You approach the palace via a steep cobbled path (be careful, as the stones are worn and quite slippery) which leads from a small parking area.
Bundi Palace: Hathi Pol
Halfway up the path turns back on itself and you soon find yourself passing beneath the Elephant Gate or Hathi Pol. This is probably the most dramatic of several such gates we had seen on our travels, with two massive elephant statues high above it, reaching towards each other, their trunks entwined. As you pass through look up to see the marvellous ceiling painting and note the huge spikes on the wooden doors designed to deter charging elephants.
Looking back out through Hathi Pol
Bundi Palace: Diwan-i-Am and Ratan Daulat
Once through the great gate you arrive in a large courtyard, the Ratan Daulat. This was built by Raja Rao Ratan Singh, as part of his original palace, and had stabling for nine horses.
Looking up at the Diwan-i-Am from the Ratan Daulat
Above the stables, and looking down on the courtyard from the opposite side to the gate, is the Hall of Public Audience or Diwan-i-Am. To reach this you must climb the first of what will be several flights of steps. It is an open-sided pillared hall with a white marble throne overlooking the courtyard below. Here the maharaja would hear supplications from his people or address them on state occasions. The throne is ornately carved with elephants (something of a decorative motif here) but the rest of the hall is fairly plain apart from some wall paintings at each end.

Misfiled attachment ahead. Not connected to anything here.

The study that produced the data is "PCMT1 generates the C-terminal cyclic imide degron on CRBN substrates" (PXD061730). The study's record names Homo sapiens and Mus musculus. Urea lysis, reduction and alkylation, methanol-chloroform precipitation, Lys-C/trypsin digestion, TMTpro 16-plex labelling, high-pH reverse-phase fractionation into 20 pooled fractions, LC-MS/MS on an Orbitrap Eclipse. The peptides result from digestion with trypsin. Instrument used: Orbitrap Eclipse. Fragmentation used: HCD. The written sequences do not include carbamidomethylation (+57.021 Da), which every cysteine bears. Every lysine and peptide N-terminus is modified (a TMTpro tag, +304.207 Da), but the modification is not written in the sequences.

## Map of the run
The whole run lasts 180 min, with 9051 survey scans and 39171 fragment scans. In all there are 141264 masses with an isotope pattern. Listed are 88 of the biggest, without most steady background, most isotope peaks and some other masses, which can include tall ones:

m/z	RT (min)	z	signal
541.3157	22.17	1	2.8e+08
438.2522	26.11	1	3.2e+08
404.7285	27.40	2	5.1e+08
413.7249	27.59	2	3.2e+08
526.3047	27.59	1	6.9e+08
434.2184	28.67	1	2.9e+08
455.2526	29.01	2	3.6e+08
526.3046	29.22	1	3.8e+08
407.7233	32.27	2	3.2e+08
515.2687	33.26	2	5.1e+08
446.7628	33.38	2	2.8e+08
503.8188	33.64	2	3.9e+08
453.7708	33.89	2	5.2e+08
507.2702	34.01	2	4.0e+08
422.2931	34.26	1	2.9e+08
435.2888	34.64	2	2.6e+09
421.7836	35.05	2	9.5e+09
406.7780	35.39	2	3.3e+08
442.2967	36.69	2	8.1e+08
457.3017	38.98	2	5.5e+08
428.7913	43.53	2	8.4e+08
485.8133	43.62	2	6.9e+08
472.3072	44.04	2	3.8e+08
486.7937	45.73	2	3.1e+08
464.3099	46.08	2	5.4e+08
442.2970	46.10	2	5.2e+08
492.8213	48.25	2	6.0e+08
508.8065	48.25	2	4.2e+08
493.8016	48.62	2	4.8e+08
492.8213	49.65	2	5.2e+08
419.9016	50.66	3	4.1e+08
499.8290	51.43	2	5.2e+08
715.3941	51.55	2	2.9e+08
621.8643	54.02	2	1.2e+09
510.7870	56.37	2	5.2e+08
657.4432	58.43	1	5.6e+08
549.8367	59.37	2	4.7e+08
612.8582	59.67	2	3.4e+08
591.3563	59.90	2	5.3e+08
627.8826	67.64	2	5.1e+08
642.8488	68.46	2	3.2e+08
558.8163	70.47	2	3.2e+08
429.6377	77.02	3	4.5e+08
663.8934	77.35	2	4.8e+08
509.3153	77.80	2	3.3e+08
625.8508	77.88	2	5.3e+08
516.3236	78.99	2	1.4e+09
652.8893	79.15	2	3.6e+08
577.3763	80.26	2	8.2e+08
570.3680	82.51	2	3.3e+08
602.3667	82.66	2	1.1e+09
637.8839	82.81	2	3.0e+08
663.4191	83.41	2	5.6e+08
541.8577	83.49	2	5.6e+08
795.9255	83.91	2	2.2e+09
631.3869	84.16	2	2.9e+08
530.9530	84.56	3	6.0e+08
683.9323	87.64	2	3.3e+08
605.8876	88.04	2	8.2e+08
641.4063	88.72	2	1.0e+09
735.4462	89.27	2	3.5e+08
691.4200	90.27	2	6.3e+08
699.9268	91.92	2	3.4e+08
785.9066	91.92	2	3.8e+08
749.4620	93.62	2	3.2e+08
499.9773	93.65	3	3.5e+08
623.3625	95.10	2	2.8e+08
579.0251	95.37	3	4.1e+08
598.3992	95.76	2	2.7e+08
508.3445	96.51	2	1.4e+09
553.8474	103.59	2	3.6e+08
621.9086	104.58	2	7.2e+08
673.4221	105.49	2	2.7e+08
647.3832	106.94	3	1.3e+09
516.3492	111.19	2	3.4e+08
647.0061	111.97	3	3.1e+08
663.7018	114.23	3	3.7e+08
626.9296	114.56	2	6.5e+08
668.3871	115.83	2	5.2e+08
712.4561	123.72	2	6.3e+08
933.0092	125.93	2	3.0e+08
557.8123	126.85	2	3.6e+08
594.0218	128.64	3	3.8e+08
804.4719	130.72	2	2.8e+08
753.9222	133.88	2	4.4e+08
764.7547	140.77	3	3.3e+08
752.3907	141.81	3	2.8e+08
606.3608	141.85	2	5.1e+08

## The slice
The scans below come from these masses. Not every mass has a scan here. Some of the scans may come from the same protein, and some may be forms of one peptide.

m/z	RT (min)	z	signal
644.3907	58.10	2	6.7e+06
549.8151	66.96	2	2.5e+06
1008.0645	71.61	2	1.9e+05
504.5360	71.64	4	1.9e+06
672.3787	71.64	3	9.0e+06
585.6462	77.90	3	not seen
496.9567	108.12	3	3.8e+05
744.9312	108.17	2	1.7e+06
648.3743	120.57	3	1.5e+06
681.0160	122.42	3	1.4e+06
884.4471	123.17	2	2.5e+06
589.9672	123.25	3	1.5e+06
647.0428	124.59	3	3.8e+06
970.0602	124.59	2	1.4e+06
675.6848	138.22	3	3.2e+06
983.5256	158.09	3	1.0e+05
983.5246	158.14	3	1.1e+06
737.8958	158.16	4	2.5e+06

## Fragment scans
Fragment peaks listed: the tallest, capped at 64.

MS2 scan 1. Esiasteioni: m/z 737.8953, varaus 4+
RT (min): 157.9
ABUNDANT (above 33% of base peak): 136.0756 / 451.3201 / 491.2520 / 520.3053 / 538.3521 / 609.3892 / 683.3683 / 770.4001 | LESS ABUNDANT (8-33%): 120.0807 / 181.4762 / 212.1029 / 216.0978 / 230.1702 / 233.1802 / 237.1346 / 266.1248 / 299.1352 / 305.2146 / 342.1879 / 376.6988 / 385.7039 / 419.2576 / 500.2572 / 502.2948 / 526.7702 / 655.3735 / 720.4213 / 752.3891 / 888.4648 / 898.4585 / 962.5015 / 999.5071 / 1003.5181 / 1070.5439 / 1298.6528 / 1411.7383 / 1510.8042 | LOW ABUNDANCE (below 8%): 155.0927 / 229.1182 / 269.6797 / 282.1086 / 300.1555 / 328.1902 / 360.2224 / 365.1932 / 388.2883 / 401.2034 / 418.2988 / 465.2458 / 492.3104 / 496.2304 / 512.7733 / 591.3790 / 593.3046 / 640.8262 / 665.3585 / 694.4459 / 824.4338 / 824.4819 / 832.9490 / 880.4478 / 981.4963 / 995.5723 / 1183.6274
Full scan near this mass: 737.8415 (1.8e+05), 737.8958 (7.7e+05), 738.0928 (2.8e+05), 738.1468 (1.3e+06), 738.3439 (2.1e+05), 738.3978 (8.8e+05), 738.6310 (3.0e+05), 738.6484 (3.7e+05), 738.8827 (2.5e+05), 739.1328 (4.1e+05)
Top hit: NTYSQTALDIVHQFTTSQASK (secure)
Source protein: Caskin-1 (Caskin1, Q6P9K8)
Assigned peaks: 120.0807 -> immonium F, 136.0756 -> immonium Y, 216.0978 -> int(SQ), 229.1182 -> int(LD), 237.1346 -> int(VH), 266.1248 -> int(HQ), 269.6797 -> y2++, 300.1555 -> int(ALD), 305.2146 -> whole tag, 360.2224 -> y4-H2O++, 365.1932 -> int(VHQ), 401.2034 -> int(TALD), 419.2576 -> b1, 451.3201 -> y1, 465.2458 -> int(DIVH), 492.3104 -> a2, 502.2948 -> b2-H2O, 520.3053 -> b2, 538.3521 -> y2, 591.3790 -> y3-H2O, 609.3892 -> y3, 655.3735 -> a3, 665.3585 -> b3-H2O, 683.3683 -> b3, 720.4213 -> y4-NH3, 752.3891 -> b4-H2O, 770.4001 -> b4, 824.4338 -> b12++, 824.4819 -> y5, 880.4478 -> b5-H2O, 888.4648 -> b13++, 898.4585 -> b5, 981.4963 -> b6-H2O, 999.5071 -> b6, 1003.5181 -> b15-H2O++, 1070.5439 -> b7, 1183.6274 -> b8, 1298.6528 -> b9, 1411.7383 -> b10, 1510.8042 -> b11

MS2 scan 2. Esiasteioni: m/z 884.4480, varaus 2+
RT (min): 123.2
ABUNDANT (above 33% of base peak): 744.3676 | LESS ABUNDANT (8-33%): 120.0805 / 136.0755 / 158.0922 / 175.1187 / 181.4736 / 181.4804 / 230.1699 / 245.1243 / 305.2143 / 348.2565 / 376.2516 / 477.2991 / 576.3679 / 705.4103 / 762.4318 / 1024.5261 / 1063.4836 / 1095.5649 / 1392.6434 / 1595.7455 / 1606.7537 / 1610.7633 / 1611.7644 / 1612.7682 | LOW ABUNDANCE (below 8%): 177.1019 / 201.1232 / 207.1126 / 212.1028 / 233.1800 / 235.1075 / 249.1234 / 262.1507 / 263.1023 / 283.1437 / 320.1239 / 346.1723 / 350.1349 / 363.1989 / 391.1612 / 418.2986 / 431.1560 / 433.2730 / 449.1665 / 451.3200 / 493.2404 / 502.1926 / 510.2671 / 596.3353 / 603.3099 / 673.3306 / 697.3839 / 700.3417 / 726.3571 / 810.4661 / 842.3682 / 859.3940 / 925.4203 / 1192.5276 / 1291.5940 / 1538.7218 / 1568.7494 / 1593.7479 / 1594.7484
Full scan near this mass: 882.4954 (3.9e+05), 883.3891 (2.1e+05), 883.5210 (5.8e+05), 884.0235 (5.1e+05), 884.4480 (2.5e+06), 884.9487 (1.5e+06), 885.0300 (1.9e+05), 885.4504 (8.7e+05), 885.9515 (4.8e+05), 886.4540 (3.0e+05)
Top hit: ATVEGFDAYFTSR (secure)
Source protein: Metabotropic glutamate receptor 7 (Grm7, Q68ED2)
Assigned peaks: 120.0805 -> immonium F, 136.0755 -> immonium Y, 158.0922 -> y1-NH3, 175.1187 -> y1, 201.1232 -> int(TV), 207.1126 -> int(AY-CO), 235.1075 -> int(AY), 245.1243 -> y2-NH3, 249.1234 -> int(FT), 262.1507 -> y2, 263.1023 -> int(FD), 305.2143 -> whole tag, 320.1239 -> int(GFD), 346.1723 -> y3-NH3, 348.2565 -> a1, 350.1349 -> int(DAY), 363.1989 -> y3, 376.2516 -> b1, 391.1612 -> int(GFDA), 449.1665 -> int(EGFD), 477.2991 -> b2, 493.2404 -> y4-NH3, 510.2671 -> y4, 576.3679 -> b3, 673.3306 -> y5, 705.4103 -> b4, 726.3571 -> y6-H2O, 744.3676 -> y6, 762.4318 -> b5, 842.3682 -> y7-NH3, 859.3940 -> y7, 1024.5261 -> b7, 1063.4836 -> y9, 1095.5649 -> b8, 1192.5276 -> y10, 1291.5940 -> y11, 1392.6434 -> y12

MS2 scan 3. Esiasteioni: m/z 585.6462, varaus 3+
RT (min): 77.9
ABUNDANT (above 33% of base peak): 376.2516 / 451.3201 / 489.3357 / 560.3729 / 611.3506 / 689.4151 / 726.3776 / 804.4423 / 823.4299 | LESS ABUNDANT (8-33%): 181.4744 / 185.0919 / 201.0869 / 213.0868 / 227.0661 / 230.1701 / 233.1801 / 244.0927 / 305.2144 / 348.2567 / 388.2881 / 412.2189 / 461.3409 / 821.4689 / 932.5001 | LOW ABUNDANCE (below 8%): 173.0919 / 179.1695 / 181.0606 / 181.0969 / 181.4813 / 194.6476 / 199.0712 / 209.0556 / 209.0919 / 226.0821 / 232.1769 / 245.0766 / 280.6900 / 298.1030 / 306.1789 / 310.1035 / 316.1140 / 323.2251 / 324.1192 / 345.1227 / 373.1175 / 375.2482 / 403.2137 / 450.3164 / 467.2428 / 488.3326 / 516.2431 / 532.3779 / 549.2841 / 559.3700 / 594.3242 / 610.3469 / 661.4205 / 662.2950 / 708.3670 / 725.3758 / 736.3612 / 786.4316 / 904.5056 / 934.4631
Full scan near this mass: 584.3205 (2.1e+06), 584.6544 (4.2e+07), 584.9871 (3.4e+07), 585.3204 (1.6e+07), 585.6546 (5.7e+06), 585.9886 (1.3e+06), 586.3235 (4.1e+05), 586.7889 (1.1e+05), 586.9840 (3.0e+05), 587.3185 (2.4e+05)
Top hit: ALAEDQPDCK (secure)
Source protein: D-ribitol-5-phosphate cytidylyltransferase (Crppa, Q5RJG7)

In the Diwan-i-Am
Wall paintings and throne (from below)
Bundi Palace: Hall of Private Audience and private apartments
On a level above the Hall of Public Audience is that of Private Audience (every fort and palace we visited in Rajasthan had these two halls). Its most distinctive feature are the elephants that ornament the top of each of its many pillars – four elephants to each pillar, facing in each of four directions. I loved these, and they give the hall its alternative name, Hathiyasal or Elephant Hall.
Facing this hall across an open courtyard is the Chhatra Mahal, the private apartment of the king, which was added by Raja Rao Chhatra Shabji in 1644. This has some interesting wall paintings, albeit rather damaged – by weathering, and I suspect disrespectful tourists, also probably the many monkeys who are left to roam freely through the palace. They are still worth seeing however, and include some scenes from the life of Krishna and colourfully painted ceiling beams.